Virtual Workings | Clearing Histories: The First Voice in Cyberspace
Participants of the online residency Virtual Workings Celene Sakurako from Japan and Mac Andre Arboleda from the Philippines worked together on “Clearing Histories” under the mentorship of Dr. Amareswar Galla. The two curators talk about the project’s development and working virtually with a mentor in their final article below.
For our project “Clearing Histories” we wanted to interrogate the concept of “online platform as curator.” With the so-called “new normal” compelling exhibitions, residencies, and many art-related events to move online, we wanted to know how we, as curators, could navigate cyberspace with The First Voice in mind.
It was through our engagements with our mentor Dr. Amareswar Galla that we had a deeper understanding of the so-called First Voice, and how we could adopt the idea in the digital realm. “The First Voice in Heritage Conservation” published in the International Journal of Intangible Heritage Conservation in 2008 was a starting point for our conversations in promoting artistic expressions and freedoms, protecting our digital rights, and nurturing artists and cultural spaces.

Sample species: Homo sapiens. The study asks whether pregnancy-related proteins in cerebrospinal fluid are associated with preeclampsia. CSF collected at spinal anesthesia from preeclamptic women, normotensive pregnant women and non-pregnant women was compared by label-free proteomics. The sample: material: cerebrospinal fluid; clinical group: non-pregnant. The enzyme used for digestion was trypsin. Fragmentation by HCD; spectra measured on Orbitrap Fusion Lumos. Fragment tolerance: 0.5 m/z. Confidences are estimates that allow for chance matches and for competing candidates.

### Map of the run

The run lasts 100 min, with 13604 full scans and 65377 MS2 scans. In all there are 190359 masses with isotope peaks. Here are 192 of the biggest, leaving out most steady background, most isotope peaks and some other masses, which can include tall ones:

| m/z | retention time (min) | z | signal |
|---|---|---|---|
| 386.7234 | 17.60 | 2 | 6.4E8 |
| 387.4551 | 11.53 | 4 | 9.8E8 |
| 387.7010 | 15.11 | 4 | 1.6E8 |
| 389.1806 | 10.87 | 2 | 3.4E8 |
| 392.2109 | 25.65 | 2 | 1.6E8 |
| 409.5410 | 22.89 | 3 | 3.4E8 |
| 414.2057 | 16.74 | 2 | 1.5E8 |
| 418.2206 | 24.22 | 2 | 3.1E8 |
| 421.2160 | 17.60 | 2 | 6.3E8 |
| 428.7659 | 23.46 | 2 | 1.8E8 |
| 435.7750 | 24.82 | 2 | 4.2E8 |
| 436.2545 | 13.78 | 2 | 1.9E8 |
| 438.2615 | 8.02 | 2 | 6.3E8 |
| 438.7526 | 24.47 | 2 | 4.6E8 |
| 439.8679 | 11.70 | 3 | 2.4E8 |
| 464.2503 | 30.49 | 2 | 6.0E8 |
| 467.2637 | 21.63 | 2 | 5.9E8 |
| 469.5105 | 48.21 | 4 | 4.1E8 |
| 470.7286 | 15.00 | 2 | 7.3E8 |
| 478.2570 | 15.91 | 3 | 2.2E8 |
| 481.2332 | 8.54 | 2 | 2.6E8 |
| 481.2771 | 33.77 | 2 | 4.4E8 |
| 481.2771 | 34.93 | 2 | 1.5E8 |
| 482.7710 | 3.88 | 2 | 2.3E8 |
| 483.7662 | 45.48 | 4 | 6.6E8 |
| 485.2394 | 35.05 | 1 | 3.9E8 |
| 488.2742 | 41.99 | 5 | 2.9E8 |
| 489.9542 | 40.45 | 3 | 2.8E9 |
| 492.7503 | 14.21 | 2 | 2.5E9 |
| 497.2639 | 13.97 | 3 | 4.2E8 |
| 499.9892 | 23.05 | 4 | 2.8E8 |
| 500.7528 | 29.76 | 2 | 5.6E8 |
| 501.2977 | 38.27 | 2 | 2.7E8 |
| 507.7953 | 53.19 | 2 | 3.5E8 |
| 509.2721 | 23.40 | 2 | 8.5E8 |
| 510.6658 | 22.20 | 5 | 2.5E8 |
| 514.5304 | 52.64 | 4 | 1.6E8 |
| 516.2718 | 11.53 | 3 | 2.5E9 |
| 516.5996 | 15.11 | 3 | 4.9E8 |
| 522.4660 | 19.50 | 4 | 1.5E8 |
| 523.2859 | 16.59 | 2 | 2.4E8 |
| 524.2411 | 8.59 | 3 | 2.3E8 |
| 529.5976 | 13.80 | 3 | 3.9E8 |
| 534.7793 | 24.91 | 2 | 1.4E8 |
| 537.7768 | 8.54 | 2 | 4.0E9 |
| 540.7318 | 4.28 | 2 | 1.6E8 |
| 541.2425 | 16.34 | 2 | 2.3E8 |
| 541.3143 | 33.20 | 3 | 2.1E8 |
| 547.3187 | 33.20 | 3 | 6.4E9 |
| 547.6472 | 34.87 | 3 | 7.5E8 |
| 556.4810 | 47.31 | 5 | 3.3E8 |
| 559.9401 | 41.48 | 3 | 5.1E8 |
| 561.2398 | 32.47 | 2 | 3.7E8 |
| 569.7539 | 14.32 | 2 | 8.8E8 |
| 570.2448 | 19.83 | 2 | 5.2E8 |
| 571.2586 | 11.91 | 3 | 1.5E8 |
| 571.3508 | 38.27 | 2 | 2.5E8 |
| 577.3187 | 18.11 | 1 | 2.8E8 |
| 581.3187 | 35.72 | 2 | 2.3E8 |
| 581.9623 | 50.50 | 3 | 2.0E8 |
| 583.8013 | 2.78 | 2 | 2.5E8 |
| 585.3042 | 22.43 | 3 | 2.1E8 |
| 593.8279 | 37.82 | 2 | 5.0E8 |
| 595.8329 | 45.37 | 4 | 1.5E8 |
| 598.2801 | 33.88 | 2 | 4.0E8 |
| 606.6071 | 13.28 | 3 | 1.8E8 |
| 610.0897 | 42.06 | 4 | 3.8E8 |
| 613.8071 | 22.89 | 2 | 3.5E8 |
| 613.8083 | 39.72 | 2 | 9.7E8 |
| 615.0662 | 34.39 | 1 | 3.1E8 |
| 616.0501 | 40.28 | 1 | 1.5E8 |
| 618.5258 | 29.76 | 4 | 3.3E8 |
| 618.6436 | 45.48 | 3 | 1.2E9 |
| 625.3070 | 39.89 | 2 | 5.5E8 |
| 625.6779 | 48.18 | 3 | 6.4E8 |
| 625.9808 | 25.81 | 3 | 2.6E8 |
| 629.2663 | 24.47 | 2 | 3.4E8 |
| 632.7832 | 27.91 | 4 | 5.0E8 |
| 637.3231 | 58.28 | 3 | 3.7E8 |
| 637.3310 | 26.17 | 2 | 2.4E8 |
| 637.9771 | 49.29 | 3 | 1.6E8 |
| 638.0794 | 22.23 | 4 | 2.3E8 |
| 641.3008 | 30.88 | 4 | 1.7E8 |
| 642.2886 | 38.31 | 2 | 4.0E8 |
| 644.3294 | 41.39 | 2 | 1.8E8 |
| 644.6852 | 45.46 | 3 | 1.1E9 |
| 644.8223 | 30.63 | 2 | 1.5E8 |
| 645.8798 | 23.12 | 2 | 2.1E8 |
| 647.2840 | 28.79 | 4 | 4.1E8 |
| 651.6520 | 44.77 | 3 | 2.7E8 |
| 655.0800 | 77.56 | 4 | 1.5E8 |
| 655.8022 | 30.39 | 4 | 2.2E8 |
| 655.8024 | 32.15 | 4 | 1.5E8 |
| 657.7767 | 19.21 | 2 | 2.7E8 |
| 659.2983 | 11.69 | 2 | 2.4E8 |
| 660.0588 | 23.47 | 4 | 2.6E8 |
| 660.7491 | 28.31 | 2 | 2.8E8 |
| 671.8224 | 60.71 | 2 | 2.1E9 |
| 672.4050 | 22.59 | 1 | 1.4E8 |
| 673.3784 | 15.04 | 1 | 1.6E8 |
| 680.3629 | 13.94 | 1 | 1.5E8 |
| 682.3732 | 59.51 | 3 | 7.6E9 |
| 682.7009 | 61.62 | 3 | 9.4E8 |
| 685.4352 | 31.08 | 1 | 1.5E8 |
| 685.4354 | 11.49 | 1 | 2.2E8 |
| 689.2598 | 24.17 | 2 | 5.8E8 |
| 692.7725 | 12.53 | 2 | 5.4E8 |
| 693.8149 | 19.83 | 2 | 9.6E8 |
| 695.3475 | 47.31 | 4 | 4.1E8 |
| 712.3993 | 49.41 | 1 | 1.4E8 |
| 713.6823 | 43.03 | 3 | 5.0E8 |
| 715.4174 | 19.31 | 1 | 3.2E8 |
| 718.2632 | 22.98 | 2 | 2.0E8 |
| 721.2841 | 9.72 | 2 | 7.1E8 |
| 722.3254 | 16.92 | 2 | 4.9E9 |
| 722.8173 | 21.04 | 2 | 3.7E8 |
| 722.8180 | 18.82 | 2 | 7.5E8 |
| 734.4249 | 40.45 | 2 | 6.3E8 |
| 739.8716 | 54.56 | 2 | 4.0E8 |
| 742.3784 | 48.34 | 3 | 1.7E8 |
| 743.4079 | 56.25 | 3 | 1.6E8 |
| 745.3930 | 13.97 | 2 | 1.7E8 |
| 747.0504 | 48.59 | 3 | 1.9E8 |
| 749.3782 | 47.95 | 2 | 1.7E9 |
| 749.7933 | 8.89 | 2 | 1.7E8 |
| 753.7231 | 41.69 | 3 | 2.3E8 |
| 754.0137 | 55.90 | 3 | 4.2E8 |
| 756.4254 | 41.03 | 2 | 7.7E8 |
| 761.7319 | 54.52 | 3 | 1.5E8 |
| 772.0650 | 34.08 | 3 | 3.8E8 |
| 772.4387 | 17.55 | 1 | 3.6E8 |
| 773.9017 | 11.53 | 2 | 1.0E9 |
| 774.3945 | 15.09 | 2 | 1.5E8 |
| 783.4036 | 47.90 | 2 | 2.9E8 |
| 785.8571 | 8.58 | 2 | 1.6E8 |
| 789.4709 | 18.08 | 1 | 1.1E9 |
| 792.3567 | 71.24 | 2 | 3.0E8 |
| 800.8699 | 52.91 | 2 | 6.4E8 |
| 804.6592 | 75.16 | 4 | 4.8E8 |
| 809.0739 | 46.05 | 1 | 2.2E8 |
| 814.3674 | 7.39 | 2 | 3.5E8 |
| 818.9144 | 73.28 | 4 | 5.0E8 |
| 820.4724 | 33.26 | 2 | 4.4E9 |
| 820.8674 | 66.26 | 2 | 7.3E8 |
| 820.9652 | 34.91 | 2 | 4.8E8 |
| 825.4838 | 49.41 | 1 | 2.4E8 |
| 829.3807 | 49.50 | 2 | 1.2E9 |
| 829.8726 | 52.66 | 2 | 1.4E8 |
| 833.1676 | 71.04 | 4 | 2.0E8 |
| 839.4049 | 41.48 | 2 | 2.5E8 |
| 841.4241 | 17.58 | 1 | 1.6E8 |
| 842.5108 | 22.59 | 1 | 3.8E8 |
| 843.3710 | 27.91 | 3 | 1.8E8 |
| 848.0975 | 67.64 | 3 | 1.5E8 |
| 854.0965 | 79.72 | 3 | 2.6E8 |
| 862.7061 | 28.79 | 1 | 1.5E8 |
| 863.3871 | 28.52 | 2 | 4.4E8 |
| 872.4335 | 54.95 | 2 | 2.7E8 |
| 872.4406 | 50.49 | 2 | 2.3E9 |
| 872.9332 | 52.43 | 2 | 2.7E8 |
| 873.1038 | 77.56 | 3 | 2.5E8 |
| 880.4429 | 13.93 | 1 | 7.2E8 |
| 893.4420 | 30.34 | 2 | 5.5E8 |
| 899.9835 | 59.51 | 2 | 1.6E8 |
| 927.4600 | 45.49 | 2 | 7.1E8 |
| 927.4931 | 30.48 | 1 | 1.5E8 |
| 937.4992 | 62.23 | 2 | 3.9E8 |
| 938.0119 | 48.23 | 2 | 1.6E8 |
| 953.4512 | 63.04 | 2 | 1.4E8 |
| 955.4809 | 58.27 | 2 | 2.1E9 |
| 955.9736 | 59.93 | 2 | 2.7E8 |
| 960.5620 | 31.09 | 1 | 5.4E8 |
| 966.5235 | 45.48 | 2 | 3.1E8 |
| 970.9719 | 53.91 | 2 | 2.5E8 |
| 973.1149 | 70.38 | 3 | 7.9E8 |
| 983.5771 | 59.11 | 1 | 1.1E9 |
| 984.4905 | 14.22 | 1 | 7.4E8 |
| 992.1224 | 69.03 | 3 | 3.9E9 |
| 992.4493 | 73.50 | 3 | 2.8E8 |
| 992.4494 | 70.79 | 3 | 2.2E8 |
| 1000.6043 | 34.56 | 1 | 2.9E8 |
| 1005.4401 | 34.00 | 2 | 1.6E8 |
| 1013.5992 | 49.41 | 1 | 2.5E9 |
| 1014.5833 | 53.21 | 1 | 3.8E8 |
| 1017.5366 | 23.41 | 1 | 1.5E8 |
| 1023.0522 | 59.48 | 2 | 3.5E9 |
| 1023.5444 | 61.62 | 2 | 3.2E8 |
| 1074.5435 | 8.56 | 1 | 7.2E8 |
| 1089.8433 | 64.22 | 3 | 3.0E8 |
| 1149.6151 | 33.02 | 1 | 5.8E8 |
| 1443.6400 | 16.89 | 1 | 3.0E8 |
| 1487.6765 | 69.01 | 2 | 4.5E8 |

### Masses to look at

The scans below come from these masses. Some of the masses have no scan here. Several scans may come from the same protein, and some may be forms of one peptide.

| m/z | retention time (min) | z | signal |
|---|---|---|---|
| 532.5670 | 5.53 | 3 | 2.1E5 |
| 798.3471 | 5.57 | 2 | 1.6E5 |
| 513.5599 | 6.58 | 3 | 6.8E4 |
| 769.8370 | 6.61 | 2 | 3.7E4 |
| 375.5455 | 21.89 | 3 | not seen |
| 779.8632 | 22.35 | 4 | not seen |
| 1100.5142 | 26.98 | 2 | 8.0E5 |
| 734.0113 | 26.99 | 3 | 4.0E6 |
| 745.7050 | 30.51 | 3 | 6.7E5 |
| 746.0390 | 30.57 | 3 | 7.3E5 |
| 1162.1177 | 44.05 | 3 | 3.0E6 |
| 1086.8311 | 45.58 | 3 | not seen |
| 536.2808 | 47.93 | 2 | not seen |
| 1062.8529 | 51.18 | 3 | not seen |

Online-savvy curators Mac Andre Arboleda and Celene Sakurako are working on a project called “Clearing Histories” which attempts to challenge the dominating platforms in cyberspace.
Art and the Digital Crisis
The time we spent in the residency went to researching about the various ways digital platforms particularly social media limited expression, controlled what we see, violated our rights, and hindered our imaginations. As both digital natives who grew up with and built careers that revolved around the internet, there is a consensus that it’s frustrating to be in the position of having to depend on and at the same time being dissatisfied with the online spaces we inhabit. We asked ourselves, how can we create meaningfully in the digital world, despite its hindrances?